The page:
Enter the robots: Automation fills gaps in east Europe’s factories

Plant manager Gabor Kiraly remembers the meeting a couple of years ago when he and his Austrian bosses learnt how severe the worker shortage in Hungary was about to become — it was, he said, a “shocking realisation”. The unemployment rate in the western Hungarian town of Papa, where Hirtenberger Automotive Safety employs 725 people making products such as seat belt pre-tensioners, was approaching virtually zero.

High turnover was already a big problem. Enter the robots. Hirtenberger has since spent 2.5 million euros automating two production units at the factory to meet surging demand from the likes of BMW, Mercedes, Volkswagen and Audi. And it’s not alone.
Companies across eastern Europe are ramping up investment in automation to cope with a labour shortage that started after the 2008 financial crisis and after final curbs were lifted in 2011 on worker flows to richer countries in the European Union.
While policymakers and economists in many parts of the world worry about the potential social negatives of robots displacing humans, here automation is a godsend for companies that want to avoid losing market share.
The changes indicate a shift in the labour-intensive model of the former Communist satellite states, which have attracted foreign investment with tax incentives and labour costs that pale in comparison to those in the West.
While companies have jacked up wages significantly, it hasn’t been enough to persuade young people to stay, or to make up for demographic trends that indicate a shrinking, ageing population.
If low fertility rates persist, the combined population of Poland, the Czech Republic, Slovakia and Hungary will fall by more than 8 million to 56 million by 2050, according to a 2017 UN report.
“Before the crisis, there was not enough capital available, while labour was very cheap and abundant,” said Attila Godi, chief executive at Hungarian roof tile maker Terran Tetocserep, which spent 900,000 euros last year to install robots and ancillary equipment at its southern unit.
“This trend has now reversed. Capital is available and this should be invested into modern, functioning technology, while the cost of labour has increased,” Godi said.
Economists warn the labour shortage could have a crippling effect on some of eastern Europe’s economies before the end of this decade, at a time when companies in the west are also complaining about the scarcity of workers, including in Germany, the Netherlands, France and Britain.
“While the gradual tightening of labour markets has been evident for at least three years, 2018 may be a tipping point, with labour shortages starting to weigh on economic growth,” analysts at UniCredit said.
Companies may also start to think about relocating.
Kiraly said that was not one of the options discussed at the meeting at Hirtenberger’s headquarters because of the investments made in Papa, a “strategic base” for the firm.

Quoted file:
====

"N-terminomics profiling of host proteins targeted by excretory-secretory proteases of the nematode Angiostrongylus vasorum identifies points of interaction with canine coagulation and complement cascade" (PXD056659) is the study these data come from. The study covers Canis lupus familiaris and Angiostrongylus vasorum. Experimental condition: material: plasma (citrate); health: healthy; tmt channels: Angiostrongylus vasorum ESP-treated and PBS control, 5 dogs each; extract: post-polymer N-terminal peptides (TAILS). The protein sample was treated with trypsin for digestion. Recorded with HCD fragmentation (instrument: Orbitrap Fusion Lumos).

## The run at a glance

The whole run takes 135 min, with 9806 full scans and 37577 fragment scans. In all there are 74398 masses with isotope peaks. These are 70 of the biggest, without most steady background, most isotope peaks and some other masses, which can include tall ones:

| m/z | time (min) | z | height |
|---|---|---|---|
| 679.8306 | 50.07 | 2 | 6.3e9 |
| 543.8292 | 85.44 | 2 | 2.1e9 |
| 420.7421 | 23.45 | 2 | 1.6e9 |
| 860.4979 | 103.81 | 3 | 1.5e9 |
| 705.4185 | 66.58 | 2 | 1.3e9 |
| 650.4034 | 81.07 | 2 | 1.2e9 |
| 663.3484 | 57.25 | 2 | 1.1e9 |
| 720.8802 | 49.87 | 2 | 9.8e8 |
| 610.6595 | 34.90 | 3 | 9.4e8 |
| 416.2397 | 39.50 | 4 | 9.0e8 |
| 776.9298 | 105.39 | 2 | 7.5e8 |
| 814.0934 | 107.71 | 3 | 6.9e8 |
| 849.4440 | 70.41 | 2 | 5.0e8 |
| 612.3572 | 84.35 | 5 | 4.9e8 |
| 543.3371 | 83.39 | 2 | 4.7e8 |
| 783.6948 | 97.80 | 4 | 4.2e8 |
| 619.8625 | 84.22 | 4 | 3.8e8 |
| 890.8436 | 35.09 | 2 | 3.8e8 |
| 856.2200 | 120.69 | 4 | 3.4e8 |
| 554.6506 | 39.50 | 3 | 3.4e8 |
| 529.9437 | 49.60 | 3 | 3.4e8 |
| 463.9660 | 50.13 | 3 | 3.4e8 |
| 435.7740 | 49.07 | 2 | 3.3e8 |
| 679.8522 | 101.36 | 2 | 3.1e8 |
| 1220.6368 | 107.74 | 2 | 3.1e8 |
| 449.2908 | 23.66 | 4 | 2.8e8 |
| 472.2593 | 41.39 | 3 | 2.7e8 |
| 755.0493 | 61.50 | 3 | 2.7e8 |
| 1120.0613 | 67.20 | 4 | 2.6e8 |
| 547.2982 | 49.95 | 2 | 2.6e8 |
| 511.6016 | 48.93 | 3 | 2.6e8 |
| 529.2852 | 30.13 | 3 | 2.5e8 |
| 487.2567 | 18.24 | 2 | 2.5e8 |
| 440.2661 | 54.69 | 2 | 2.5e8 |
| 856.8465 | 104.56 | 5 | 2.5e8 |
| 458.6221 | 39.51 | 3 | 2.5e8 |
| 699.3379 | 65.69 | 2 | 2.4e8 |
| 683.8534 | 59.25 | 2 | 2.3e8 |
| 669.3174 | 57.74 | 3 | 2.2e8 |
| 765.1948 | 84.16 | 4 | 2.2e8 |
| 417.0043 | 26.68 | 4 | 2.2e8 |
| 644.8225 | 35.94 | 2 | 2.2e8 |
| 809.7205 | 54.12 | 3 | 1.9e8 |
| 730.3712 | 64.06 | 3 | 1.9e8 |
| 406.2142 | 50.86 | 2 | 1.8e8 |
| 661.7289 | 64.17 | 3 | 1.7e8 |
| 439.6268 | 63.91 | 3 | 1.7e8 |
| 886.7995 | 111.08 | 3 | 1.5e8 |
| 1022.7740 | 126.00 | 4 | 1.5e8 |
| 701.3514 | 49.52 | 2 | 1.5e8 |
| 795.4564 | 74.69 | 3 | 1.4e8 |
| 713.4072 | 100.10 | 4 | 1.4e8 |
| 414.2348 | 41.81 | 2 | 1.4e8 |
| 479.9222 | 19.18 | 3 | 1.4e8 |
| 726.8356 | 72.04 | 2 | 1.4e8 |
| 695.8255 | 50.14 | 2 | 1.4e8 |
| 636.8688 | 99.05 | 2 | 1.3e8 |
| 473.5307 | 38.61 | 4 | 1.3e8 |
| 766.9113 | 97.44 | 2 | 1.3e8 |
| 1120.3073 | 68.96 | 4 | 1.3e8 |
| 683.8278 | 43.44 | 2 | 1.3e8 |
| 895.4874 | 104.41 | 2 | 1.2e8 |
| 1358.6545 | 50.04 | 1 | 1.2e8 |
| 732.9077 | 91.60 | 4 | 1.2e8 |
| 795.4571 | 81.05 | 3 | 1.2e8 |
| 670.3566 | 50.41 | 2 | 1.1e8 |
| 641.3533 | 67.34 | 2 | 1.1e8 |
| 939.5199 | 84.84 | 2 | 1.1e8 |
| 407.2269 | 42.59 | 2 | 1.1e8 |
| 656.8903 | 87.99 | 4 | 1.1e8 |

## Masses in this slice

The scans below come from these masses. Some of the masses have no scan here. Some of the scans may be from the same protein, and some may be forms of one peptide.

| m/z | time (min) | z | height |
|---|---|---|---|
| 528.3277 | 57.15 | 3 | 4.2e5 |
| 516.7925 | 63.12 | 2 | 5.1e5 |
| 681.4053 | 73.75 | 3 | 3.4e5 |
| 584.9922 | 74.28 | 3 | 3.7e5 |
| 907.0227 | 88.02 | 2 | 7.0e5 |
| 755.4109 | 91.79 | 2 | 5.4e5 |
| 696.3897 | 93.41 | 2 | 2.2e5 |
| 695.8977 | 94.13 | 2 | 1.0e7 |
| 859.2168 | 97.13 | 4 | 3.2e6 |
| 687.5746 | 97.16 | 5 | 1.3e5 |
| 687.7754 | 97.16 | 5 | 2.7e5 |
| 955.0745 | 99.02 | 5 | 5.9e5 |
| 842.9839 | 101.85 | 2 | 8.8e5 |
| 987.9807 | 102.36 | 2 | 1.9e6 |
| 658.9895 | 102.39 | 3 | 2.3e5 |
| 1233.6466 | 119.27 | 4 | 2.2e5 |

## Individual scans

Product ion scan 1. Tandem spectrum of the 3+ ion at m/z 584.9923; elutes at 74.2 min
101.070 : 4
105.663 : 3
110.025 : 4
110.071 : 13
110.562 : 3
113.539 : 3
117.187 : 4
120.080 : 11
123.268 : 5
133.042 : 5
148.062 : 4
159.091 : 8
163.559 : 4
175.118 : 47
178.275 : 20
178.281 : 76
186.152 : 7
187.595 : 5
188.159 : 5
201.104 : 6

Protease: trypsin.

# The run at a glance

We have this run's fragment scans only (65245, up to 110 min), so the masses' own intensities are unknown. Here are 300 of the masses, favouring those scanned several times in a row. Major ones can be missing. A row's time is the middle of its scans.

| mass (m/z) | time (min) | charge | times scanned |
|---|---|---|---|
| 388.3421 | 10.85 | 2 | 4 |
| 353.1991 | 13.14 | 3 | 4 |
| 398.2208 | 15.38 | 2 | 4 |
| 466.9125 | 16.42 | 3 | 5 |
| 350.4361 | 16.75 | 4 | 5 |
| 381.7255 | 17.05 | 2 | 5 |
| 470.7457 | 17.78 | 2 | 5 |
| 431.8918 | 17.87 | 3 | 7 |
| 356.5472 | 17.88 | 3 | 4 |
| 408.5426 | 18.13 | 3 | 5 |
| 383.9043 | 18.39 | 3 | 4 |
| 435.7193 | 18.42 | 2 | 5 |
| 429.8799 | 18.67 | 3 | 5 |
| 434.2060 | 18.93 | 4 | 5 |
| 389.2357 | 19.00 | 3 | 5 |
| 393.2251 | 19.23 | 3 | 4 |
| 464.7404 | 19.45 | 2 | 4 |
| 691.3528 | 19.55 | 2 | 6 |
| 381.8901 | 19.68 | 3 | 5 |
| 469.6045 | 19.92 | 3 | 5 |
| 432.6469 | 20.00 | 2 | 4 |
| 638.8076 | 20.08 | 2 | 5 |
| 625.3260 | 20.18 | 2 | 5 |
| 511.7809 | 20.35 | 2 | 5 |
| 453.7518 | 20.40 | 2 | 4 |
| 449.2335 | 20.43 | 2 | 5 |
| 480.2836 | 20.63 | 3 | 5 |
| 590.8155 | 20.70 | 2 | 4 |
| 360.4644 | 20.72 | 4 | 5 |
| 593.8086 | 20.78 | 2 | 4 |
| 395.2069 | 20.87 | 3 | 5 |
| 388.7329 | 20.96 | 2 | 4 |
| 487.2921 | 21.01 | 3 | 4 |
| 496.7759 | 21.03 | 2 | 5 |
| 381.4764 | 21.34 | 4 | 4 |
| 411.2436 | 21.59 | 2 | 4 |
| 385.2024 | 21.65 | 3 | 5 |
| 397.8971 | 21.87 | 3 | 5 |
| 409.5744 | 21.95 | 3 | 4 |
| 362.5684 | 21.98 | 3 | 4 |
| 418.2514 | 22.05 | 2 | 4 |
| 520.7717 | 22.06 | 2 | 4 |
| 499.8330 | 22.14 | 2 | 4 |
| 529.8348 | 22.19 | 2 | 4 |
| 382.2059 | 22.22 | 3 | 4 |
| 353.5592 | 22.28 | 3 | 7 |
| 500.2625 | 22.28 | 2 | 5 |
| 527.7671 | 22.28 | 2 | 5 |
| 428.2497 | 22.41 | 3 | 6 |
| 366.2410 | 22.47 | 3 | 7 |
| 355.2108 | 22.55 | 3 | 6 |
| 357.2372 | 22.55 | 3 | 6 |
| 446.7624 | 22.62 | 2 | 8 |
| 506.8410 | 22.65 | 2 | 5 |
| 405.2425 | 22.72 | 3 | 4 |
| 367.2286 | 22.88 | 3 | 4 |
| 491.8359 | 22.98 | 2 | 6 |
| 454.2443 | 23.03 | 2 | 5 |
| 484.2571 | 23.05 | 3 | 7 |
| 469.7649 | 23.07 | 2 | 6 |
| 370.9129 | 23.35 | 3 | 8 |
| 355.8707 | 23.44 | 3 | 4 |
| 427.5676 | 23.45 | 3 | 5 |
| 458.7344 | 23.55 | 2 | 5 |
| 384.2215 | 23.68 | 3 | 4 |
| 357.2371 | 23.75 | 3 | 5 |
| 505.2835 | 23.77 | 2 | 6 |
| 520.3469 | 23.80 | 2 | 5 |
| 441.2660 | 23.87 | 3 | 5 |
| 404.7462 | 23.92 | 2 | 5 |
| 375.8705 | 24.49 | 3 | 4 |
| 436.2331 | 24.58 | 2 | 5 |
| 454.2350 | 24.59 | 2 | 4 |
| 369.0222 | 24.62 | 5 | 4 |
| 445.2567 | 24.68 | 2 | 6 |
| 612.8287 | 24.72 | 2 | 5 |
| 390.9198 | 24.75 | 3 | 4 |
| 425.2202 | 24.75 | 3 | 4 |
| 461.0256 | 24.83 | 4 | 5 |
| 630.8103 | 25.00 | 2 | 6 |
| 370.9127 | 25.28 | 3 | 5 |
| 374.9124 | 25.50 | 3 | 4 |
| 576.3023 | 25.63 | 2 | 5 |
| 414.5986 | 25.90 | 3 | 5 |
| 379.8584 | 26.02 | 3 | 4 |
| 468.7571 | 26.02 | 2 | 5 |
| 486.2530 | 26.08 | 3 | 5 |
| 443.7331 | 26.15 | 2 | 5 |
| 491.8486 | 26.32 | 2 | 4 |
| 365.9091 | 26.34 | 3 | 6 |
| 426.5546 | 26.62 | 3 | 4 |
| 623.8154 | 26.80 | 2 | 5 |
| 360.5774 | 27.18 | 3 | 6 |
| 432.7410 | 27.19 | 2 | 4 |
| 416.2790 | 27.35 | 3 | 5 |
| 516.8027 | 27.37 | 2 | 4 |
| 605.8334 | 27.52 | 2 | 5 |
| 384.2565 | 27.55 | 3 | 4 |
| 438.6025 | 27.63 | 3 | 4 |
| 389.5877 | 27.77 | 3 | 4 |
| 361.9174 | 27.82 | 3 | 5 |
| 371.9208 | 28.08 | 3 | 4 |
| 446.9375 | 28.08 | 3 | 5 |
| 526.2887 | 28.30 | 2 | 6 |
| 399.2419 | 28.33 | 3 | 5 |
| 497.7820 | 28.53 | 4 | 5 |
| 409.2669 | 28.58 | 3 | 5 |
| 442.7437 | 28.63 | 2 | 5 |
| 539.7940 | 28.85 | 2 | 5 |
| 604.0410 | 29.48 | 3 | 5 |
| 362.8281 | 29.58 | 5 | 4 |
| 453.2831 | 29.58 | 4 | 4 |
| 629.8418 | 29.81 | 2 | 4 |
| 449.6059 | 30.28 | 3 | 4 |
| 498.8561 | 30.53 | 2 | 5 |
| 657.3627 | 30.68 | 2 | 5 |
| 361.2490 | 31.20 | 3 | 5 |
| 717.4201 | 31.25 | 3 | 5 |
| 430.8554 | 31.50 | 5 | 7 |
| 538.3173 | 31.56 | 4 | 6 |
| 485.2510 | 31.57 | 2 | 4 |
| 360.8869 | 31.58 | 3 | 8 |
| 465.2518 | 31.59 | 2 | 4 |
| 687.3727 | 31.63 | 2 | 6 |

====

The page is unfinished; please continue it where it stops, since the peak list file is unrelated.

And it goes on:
“That is why we have opted for automation as our strategy.
Because if we automate, the labour market effect will be less significant,” he said.
But he added Hirtenberger was also considering a new plant closer to the source of demand, without giving details.
Hungary faces the biggest shortages but Czech, Slovak and Polish companies have also been affected, a survey by Austrian Erste Group Bank showed last month.

An Ipsos survey of 100 Czech companies found that nearly a third had to turn down orders last year because of the labour shortage, and one in four Czech businesses were planning to accelerate their automation plans.
Vesz-Mont 2000 builds robotised production units but has struggled to keep up with demand because it also is affected by the labour shortage.
Launched in a barn 19 years ago, the company went from building gym equipment to units for automotive suppliers and other firms and now employs 170 people.
“The array of tasks we have robotised (for our clients) more than tripled over the past year,” Chief Executive Tibor Zentai said.
Revenues rose by about 10 per cent last year and the company aims to double robot sales this year, he said.
“It could have been a lot higher based on the demand, but we could barely keep up with the market,” Zentai said.
The Frankfurt-based International Federation of Robotics (IFR) estimates that 9,900 robots were installed in central and eastern Europe last year, up 28 per cent from the year before.
The IFR projects a 21 per cent compound annual growth rate in robot shipments to the region by the end of this decade, nearly double the European average.
Robot density, a measure of multipurpose industrial robots per 10,000 workers in the manufacturing sector, was the highest in Slovakia at 135, followed by 101 in the Czech Republic, 57 in Hungary and 32 in Poland, according to IFR figures in 2016.
Poland’s number is low thanks to the more than a million workers from neighbouring Ukraine, which has a similar culture and language, on work permits that are relatively easy to obtain.
Jakub Gontarek, an expert at a Polish employers’ union, said it was still cheaper for Polish companies to hire them or to pay more than to automate.
Austria-based Engel, which supplied plastic overmoulding machines to Hirtenberger, said while two-thirds of the machines it sold in Hungary were automated in 2017, that proportion has risen to more than 75 per cent for new orders.
Engel also automates existing machines, the chief executive of its Hungarian unit, Albert Vincze, said.
“Right now we are installing and launching four such robots at our clients and we are in talks with another client about the after-sales installation of three robots where the purchase is clearly driven by the need to replace human labour,” he said. — Reuters

Gergely Szakacs